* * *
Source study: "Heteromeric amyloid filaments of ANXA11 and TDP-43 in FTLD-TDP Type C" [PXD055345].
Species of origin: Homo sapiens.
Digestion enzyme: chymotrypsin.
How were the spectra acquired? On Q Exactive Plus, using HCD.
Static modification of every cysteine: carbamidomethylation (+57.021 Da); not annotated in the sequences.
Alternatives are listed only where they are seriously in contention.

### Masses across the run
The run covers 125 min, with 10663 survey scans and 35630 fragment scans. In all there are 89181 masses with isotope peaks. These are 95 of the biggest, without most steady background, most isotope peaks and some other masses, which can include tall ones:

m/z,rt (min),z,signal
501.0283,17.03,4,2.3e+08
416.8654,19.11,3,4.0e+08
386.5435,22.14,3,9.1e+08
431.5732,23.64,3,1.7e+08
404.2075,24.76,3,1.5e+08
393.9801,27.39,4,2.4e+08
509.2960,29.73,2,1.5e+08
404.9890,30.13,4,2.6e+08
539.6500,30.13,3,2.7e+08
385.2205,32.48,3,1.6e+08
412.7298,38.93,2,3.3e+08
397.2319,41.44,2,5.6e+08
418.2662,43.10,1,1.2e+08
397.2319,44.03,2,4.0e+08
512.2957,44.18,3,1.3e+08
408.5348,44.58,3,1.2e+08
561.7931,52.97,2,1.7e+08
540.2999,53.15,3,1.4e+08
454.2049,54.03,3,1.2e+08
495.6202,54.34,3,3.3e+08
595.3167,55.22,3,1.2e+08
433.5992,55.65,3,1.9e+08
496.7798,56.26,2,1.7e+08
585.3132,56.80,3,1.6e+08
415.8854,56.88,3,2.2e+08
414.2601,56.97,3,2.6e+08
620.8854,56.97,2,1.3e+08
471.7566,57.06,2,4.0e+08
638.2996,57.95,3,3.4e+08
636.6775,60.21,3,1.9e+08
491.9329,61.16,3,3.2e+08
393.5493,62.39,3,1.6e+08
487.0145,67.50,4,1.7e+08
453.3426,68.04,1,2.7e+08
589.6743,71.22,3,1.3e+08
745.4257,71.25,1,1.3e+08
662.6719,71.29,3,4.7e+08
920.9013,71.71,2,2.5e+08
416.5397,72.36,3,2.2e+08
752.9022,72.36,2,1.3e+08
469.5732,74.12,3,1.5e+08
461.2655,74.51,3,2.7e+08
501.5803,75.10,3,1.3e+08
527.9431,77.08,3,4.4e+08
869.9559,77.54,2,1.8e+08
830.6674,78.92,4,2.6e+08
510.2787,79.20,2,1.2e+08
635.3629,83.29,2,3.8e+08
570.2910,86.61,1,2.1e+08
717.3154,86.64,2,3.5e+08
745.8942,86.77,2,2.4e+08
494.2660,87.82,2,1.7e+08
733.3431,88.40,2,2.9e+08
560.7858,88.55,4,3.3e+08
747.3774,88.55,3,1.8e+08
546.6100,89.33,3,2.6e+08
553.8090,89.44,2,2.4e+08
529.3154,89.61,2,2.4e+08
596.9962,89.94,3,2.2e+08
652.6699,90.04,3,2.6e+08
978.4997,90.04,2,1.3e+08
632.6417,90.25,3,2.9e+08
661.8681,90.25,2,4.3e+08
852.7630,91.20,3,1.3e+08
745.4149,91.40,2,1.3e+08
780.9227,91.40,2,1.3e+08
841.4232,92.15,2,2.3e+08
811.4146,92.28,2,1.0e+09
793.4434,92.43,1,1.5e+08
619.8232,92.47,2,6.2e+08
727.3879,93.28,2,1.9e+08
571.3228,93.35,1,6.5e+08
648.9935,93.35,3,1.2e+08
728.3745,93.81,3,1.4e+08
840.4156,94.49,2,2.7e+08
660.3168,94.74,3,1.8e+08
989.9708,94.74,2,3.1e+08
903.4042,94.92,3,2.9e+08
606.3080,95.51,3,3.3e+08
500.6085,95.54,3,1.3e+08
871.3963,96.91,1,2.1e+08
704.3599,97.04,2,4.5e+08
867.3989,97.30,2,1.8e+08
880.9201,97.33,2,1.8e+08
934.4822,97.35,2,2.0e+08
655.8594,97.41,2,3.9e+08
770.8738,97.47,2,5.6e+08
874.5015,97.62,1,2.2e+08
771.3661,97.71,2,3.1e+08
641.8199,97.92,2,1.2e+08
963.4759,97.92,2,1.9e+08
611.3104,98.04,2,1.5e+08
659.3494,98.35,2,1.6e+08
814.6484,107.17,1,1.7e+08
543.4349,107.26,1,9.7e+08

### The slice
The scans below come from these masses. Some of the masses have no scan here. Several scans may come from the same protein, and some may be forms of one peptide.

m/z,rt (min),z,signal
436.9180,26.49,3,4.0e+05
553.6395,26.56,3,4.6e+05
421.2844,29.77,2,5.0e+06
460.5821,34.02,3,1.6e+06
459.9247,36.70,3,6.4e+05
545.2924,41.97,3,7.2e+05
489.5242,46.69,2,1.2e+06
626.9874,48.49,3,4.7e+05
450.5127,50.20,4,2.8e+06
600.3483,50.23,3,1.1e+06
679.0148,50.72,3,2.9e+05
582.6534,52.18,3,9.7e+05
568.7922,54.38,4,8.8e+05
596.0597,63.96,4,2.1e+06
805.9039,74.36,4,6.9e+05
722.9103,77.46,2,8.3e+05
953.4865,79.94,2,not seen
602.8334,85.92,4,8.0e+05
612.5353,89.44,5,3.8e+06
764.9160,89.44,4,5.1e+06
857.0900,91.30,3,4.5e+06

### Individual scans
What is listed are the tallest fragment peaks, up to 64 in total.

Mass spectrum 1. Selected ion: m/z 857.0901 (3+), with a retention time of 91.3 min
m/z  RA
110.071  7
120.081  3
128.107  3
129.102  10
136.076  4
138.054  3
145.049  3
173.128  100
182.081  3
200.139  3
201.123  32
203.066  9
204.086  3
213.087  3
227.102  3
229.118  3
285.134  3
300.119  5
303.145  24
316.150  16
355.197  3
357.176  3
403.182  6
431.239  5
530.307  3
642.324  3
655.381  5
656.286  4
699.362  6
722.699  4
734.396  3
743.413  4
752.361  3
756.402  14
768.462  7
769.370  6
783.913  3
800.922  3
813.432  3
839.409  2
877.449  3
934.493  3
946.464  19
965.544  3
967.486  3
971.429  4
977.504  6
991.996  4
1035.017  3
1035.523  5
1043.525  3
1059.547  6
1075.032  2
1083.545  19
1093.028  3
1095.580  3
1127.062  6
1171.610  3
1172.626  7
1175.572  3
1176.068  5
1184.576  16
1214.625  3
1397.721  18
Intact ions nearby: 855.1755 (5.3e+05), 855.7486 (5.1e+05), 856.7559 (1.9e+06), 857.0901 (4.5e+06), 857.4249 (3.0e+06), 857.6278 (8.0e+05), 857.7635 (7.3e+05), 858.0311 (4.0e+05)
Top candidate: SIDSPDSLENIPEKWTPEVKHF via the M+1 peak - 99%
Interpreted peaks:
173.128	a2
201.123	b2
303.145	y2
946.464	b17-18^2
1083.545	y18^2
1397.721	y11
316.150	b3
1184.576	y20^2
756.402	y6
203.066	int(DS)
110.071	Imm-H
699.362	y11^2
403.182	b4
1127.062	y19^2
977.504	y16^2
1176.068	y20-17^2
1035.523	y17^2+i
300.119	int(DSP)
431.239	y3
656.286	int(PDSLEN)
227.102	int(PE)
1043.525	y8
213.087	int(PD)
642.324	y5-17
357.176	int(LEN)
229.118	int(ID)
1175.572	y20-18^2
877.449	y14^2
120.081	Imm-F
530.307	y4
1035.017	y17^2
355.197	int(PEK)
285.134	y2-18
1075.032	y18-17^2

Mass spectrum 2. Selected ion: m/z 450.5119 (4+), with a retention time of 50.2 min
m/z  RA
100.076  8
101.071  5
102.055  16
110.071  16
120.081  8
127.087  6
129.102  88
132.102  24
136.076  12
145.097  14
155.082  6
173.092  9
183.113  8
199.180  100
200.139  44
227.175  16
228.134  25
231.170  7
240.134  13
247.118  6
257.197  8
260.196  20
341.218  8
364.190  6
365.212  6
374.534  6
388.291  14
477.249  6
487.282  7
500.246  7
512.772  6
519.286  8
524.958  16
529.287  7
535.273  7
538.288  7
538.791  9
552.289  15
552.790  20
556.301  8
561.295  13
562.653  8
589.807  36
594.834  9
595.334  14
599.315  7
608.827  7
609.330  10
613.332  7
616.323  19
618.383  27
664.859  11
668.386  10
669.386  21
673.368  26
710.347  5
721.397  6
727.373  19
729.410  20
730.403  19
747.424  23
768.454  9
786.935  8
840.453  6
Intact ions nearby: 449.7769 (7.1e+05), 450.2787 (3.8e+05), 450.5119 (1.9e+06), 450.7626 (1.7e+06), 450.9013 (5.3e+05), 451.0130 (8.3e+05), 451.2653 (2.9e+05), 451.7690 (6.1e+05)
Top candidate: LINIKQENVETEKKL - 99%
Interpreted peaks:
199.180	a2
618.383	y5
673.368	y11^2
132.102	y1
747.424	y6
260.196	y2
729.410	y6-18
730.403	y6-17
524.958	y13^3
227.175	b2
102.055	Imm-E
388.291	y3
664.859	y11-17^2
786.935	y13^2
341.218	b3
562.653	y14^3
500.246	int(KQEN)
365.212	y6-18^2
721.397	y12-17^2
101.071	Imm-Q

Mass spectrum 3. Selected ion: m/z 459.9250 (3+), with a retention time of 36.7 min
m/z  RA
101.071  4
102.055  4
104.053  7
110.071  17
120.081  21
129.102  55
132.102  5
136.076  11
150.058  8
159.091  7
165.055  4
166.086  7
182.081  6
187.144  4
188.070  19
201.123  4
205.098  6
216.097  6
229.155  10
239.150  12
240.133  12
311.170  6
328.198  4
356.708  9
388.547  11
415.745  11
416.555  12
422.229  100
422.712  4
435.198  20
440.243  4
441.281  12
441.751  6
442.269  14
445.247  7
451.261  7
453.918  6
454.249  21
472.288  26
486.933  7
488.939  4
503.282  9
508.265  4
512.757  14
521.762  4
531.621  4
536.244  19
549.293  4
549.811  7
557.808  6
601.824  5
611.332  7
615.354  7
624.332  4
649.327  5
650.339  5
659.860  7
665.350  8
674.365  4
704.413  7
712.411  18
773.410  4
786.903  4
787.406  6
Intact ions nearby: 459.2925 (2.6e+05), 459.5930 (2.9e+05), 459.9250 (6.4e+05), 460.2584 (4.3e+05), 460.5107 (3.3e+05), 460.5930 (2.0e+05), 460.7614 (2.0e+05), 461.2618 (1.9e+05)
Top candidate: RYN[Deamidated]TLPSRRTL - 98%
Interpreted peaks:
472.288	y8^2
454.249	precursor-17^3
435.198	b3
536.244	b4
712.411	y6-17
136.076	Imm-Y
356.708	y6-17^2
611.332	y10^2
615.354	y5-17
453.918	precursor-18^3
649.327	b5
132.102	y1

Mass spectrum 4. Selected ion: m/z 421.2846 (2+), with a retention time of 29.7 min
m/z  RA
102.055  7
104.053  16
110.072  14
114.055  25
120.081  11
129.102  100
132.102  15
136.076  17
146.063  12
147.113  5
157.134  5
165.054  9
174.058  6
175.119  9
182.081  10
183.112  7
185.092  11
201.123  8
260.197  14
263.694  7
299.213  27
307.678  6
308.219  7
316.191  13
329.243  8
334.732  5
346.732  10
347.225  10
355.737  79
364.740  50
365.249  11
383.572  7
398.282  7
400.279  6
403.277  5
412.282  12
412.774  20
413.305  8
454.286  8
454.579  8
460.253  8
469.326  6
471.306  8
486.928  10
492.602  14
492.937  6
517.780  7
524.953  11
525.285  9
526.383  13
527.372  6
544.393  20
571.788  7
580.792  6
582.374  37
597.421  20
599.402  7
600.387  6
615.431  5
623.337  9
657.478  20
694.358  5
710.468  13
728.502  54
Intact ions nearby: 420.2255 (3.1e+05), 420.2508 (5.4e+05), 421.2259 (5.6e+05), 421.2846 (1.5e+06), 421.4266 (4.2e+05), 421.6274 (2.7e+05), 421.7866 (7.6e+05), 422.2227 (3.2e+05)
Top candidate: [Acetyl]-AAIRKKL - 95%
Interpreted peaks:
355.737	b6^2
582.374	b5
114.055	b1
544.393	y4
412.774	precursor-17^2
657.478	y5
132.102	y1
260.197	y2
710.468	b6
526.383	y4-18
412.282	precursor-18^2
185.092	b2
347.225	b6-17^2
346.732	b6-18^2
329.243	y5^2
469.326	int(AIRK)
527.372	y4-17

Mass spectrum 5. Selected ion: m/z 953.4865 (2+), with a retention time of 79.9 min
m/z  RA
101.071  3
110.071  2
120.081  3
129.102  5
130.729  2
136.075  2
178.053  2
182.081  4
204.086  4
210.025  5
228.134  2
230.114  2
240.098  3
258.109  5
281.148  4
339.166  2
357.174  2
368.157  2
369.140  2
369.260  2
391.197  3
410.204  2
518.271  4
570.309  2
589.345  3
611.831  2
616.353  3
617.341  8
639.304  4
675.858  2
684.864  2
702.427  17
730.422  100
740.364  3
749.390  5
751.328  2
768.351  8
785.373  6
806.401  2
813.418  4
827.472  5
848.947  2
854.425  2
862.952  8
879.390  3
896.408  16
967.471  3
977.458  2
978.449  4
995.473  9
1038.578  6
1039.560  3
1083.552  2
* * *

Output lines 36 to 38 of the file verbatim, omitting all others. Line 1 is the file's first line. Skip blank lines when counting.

620.8854,56.97,2,1.3e+08
471.7566,57.06,2,4.0e+08
638.2996,57.95,3,3.4e+08